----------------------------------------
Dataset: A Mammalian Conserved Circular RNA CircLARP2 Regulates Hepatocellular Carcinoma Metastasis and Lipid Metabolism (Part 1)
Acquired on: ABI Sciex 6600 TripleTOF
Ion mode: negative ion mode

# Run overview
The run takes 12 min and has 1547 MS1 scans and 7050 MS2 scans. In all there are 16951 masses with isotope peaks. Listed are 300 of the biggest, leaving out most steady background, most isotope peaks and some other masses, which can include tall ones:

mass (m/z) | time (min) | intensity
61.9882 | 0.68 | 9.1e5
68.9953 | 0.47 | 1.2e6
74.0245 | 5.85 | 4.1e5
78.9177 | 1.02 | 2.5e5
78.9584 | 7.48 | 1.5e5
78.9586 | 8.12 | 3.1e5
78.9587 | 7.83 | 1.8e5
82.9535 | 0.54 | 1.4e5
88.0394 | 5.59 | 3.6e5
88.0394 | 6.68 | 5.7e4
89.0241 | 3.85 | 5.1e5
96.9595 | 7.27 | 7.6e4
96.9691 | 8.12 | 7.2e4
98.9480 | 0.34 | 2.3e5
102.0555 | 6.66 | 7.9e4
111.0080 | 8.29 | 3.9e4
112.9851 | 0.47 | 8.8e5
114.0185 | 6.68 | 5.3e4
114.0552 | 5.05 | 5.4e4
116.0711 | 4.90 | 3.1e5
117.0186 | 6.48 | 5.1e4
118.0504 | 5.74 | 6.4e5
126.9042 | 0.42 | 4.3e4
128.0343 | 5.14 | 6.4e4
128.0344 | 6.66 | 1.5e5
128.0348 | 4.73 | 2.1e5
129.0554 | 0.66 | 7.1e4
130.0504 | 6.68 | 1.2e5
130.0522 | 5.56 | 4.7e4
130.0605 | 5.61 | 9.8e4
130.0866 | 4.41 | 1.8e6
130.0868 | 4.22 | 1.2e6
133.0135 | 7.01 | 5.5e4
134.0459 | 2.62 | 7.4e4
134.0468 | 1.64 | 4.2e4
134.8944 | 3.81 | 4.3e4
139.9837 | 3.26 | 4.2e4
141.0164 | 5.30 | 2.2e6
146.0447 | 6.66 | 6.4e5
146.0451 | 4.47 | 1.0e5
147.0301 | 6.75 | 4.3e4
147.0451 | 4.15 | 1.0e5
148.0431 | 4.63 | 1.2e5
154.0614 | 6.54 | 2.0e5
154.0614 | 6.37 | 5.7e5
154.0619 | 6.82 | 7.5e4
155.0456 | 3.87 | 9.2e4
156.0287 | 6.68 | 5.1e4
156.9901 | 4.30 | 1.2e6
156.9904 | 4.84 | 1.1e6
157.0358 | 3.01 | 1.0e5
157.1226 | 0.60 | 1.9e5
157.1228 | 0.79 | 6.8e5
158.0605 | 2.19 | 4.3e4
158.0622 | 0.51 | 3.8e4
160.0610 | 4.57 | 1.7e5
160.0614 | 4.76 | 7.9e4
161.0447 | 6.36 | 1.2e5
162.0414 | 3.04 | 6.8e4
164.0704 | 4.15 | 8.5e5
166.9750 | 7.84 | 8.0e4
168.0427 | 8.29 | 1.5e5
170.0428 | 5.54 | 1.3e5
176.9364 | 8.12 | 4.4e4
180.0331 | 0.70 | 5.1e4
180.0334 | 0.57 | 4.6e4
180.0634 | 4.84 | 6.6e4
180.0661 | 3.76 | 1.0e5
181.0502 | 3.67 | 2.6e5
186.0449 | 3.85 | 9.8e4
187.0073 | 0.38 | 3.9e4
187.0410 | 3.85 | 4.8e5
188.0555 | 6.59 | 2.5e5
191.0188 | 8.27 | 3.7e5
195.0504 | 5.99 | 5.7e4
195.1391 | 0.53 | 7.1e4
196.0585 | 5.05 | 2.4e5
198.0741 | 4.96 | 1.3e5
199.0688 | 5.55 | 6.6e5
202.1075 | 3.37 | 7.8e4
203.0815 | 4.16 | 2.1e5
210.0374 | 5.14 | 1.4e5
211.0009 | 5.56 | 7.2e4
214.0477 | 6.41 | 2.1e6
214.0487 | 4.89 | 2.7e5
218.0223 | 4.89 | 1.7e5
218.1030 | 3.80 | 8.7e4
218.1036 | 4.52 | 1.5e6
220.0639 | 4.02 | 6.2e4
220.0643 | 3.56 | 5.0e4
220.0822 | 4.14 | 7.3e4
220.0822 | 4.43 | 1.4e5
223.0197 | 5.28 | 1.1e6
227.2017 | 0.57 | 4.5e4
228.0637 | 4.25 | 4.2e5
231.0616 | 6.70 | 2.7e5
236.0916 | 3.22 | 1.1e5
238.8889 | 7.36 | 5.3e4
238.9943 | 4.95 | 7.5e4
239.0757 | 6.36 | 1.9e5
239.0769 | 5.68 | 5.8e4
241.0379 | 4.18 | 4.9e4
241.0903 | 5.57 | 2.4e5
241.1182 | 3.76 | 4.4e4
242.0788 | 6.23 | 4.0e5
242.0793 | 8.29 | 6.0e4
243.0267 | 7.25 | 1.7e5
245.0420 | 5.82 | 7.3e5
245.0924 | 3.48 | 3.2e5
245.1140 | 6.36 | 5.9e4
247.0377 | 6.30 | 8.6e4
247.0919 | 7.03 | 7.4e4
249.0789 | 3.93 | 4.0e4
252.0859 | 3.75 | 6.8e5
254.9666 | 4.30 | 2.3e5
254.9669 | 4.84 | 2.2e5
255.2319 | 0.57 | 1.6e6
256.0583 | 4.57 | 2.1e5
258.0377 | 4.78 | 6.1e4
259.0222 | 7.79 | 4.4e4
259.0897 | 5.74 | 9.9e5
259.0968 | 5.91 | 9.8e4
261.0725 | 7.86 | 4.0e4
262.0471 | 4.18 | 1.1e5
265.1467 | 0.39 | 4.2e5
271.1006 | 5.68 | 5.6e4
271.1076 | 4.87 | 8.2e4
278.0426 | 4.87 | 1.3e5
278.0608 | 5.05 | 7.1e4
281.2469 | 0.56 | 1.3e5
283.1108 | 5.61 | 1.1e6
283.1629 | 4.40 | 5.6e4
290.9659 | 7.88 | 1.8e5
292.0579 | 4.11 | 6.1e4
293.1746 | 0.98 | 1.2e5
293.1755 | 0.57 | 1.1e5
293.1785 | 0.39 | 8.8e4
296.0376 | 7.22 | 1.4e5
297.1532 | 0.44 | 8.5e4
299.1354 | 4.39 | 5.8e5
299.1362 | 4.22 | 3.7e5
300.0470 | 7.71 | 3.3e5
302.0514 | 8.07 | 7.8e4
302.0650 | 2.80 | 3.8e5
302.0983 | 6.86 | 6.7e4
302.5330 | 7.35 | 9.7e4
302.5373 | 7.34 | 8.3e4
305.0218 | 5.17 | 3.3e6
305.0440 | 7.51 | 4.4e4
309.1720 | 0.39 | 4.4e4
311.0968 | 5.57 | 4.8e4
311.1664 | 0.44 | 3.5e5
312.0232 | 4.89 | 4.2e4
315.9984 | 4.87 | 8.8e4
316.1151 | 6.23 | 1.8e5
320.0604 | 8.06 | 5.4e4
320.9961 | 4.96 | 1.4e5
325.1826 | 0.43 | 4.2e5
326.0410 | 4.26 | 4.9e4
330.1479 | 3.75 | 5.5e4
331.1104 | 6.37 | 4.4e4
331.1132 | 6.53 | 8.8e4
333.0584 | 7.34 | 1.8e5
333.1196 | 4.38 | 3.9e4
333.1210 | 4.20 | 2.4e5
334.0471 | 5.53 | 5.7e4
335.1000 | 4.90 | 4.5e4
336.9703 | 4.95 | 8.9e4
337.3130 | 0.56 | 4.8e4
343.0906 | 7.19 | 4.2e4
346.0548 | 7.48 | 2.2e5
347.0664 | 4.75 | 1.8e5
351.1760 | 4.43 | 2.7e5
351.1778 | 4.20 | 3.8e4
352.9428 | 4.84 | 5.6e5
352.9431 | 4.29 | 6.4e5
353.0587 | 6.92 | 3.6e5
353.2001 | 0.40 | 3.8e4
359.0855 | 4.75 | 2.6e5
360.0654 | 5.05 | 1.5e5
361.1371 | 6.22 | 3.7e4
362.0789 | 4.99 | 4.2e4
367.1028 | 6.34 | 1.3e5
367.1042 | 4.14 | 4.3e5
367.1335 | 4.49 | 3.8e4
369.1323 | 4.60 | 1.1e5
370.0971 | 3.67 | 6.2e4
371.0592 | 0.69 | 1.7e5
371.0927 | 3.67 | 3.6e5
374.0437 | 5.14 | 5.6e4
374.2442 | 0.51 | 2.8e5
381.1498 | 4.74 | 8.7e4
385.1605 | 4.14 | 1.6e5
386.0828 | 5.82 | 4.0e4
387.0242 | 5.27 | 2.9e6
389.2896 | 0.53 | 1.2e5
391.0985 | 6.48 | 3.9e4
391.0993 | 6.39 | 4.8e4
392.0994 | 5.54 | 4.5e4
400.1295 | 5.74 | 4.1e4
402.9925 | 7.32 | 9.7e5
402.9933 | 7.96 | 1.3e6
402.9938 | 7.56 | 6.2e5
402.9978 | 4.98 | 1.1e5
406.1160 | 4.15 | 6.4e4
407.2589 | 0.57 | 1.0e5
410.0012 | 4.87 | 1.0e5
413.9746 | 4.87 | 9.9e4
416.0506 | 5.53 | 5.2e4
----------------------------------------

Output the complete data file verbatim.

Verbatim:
Dataset: A Mammalian Conserved Circular RNA CircLARP2 Regulates Hepatocellular Carcinoma Metastasis and Lipid Metabolism (Part 1)
Acquired on: ABI Sciex 6600 TripleTOF
Ion mode: negative ion mode

# Run overview
The run takes 12 min and has 1547 MS1 scans and 7050 MS2 scans. In all there are 16951 masses with isotope peaks. Listed are 300 of the biggest, leaving out most steady background, most isotope peaks and some other masses, which can include tall ones:

mass (m/z) | time (min) | intensity
61.9882 | 0.68 | 9.1e5
68.9953 | 0.47 | 1.2e6
74.0245 | 5.85 | 4.1e5
78.9177 | 1.02 | 2.5e5
78.9584 | 7.48 | 1.5e5
78.9586 | 8.12 | 3.1e5
78.9587 | 7.83 | 1.8e5
82.9535 | 0.54 | 1.4e5
88.0394 | 5.59 | 3.6e5
88.0394 | 6.68 | 5.7e4
89.0241 | 3.85 | 5.1e5
96.9595 | 7.27 | 7.6e4
96.9691 | 8.12 | 7.2e4
98.9480 | 0.34 | 2.3e5
102.0555 | 6.66 | 7.9e4
111.0080 | 8.29 | 3.9e4
112.9851 | 0.47 | 8.8e5
114.0185 | 6.68 | 5.3e4
114.0552 | 5.05 | 5.4e4
116.0711 | 4.90 | 3.1e5
117.0186 | 6.48 | 5.1e4
118.0504 | 5.74 | 6.4e5
126.9042 | 0.42 | 4.3e4
128.0343 | 5.14 | 6.4e4
128.0344 | 6.66 | 1.5e5
128.0348 | 4.73 | 2.1e5
129.0554 | 0.66 | 7.1e4
130.0504 | 6.68 | 1.2e5
130.0522 | 5.56 | 4.7e4
130.0605 | 5.61 | 9.8e4
130.0866 | 4.41 | 1.8e6
130.0868 | 4.22 | 1.2e6
133.0135 | 7.01 | 5.5e4
134.0459 | 2.62 | 7.4e4
134.0468 | 1.64 | 4.2e4
134.8944 | 3.81 | 4.3e4
139.9837 | 3.26 | 4.2e4
141.0164 | 5.30 | 2.2e6
146.0447 | 6.66 | 6.4e5
146.0451 | 4.47 | 1.0e5
147.0301 | 6.75 | 4.3e4
147.0451 | 4.15 | 1.0e5
148.0431 | 4.63 | 1.2e5
154.0614 | 6.54 | 2.0e5
154.0614 | 6.37 | 5.7e5
154.0619 | 6.82 | 7.5e4
155.0456 | 3.87 | 9.2e4
156.0287 | 6.68 | 5.1e4
156.9901 | 4.30 | 1.2e6
156.9904 | 4.84 | 1.1e6
157.0358 | 3.01 | 1.0e5
157.1226 | 0.60 | 1.9e5
157.1228 | 0.79 | 6.8e5
158.0605 | 2.19 | 4.3e4
158.0622 | 0.51 | 3.8e4
160.0610 | 4.57 | 1.7e5
160.0614 | 4.76 | 7.9e4
161.0447 | 6.36 | 1.2e5
162.0414 | 3.04 | 6.8e4
164.0704 | 4.15 | 8.5e5
166.9750 | 7.84 | 8.0e4
168.0427 | 8.29 | 1.5e5
170.0428 | 5.54 | 1.3e5
176.9364 | 8.12 | 4.4e4
180.0331 | 0.70 | 5.1e4
180.0334 | 0.57 | 4.6e4
180.0634 | 4.84 | 6.6e4
180.0661 | 3.76 | 1.0e5
181.0502 | 3.67 | 2.6e5
186.0449 | 3.85 | 9.8e4
187.0073 | 0.38 | 3.9e4
187.0410 | 3.85 | 4.8e5
188.0555 | 6.59 | 2.5e5
191.0188 | 8.27 | 3.7e5
195.0504 | 5.99 | 5.7e4
195.1391 | 0.53 | 7.1e4
196.0585 | 5.05 | 2.4e5
198.0741 | 4.96 | 1.3e5
199.0688 | 5.55 | 6.6e5
202.1075 | 3.37 | 7.8e4
203.0815 | 4.16 | 2.1e5
210.0374 | 5.14 | 1.4e5
211.0009 | 5.56 | 7.2e4
214.0477 | 6.41 | 2.1e6
214.0487 | 4.89 | 2.7e5
218.0223 | 4.89 | 1.7e5
218.1030 | 3.80 | 8.7e4
218.1036 | 4.52 | 1.5e6
220.0639 | 4.02 | 6.2e4
220.0643 | 3.56 | 5.0e4
220.0822 | 4.14 | 7.3e4
220.0822 | 4.43 | 1.4e5
223.0197 | 5.28 | 1.1e6
227.2017 | 0.57 | 4.5e4
228.0637 | 4.25 | 4.2e5
231.0616 | 6.70 | 2.7e5
236.0916 | 3.22 | 1.1e5
238.8889 | 7.36 | 5.3e4
238.9943 | 4.95 | 7.5e4
239.0757 | 6.36 | 1.9e5
239.0769 | 5.68 | 5.8e4
241.0379 | 4.18 | 4.9e4
241.0903 | 5.57 | 2.4e5
241.1182 | 3.76 | 4.4e4
242.0788 | 6.23 | 4.0e5
242.0793 | 8.29 | 6.0e4
243.0267 | 7.25 | 1.7e5
245.0420 | 5.82 | 7.3e5
245.0924 | 3.48 | 3.2e5
245.1140 | 6.36 | 5.9e4
247.0377 | 6.30 | 8.6e4
247.0919 | 7.03 | 7.4e4
249.0789 | 3.93 | 4.0e4
252.0859 | 3.75 | 6.8e5
254.9666 | 4.30 | 2.3e5
254.9669 | 4.84 | 2.2e5
255.2319 | 0.57 | 1.6e6
256.0583 | 4.57 | 2.1e5
258.0377 | 4.78 | 6.1e4
259.0222 | 7.79 | 4.4e4
259.0897 | 5.74 | 9.9e5
259.0968 | 5.91 | 9.8e4
261.0725 | 7.86 | 4.0e4
262.0471 | 4.18 | 1.1e5
265.1467 | 0.39 | 4.2e5
271.1006 | 5.68 | 5.6e4
271.1076 | 4.87 | 8.2e4
278.0426 | 4.87 | 1.3e5
278.0608 | 5.05 | 7.1e4
281.2469 | 0.56 | 1.3e5
283.1108 | 5.61 | 1.1e6
283.1629 | 4.40 | 5.6e4
290.9659 | 7.88 | 1.8e5
292.0579 | 4.11 | 6.1e4
293.1746 | 0.98 | 1.2e5
293.1755 | 0.57 | 1.1e5
293.1785 | 0.39 | 8.8e4
296.0376 | 7.22 | 1.4e5
297.1532 | 0.44 | 8.5e4
299.1354 | 4.39 | 5.8e5
299.1362 | 4.22 | 3.7e5
300.0470 | 7.71 | 3.3e5
302.0514 | 8.07 | 7.8e4
302.0650 | 2.80 | 3.8e5
302.0983 | 6.86 | 6.7e4
302.5330 | 7.35 | 9.7e4
302.5373 | 7.34 | 8.3e4
305.0218 | 5.17 | 3.3e6
305.0440 | 7.51 | 4.4e4
309.1720 | 0.39 | 4.4e4
311.0968 | 5.57 | 4.8e4
311.1664 | 0.44 | 3.5e5
312.0232 | 4.89 | 4.2e4
315.9984 | 4.87 | 8.8e4
316.1151 | 6.23 | 1.8e5
320.0604 | 8.06 | 5.4e4
320.9961 | 4.96 | 1.4e5
325.1826 | 0.43 | 4.2e5
326.0410 | 4.26 | 4.9e4
330.1479 | 3.75 | 5.5e4
331.1104 | 6.37 | 4.4e4
331.1132 | 6.53 | 8.8e4
333.0584 | 7.34 | 1.8e5
333.1196 | 4.38 | 3.9e4
333.1210 | 4.20 | 2.4e5
334.0471 | 5.53 | 5.7e4
335.1000 | 4.90 | 4.5e4
336.9703 | 4.95 | 8.9e4
337.3130 | 0.56 | 4.8e4
343.0906 | 7.19 | 4.2e4
346.0548 | 7.48 | 2.2e5
347.0664 | 4.75 | 1.8e5
351.1760 | 4.43 | 2.7e5
351.1778 | 4.20 | 3.8e4
352.9428 | 4.84 | 5.6e5
352.9431 | 4.29 | 6.4e5
353.0587 | 6.92 | 3.6e5
353.2001 | 0.40 | 3.8e4
359.0855 | 4.75 | 2.6e5
360.0654 | 5.05 | 1.5e5
361.1371 | 6.22 | 3.7e4
362.0789 | 4.99 | 4.2e4
367.1028 | 6.34 | 1.3e5
367.1042 | 4.14 | 4.3e5
367.1335 | 4.49 | 3.8e4
369.1323 | 4.60 | 1.1e5
370.0971 | 3.67 | 6.2e4
371.0592 | 0.69 | 1.7e5
371.0927 | 3.67 | 3.6e5
374.0437 | 5.14 | 5.6e4
374.2442 | 0.51 | 2.8e5
381.1498 | 4.74 | 8.7e4
385.1605 | 4.14 | 1.6e5
386.0828 | 5.82 | 4.0e4
387.0242 | 5.27 | 2.9e6
389.2896 | 0.53 | 1.2e5
391.0985 | 6.48 | 3.9e4
391.0993 | 6.39 | 4.8e4
392.0994 | 5.54 | 4.5e4
400.1295 | 5.74 | 4.1e4
402.9925 | 7.32 | 9.7e5
402.9933 | 7.96 | 1.3e6
402.9938 | 7.56 | 6.2e5
402.9978 | 4.98 | 1.1e5
406.1160 | 4.15 | 6.4e4
407.2589 | 0.57 | 1.0e5
410.0012 | 4.87 | 1.0e5
413.9746 | 4.87 | 9.9e4
416.0506 | 5.53 | 5.2e4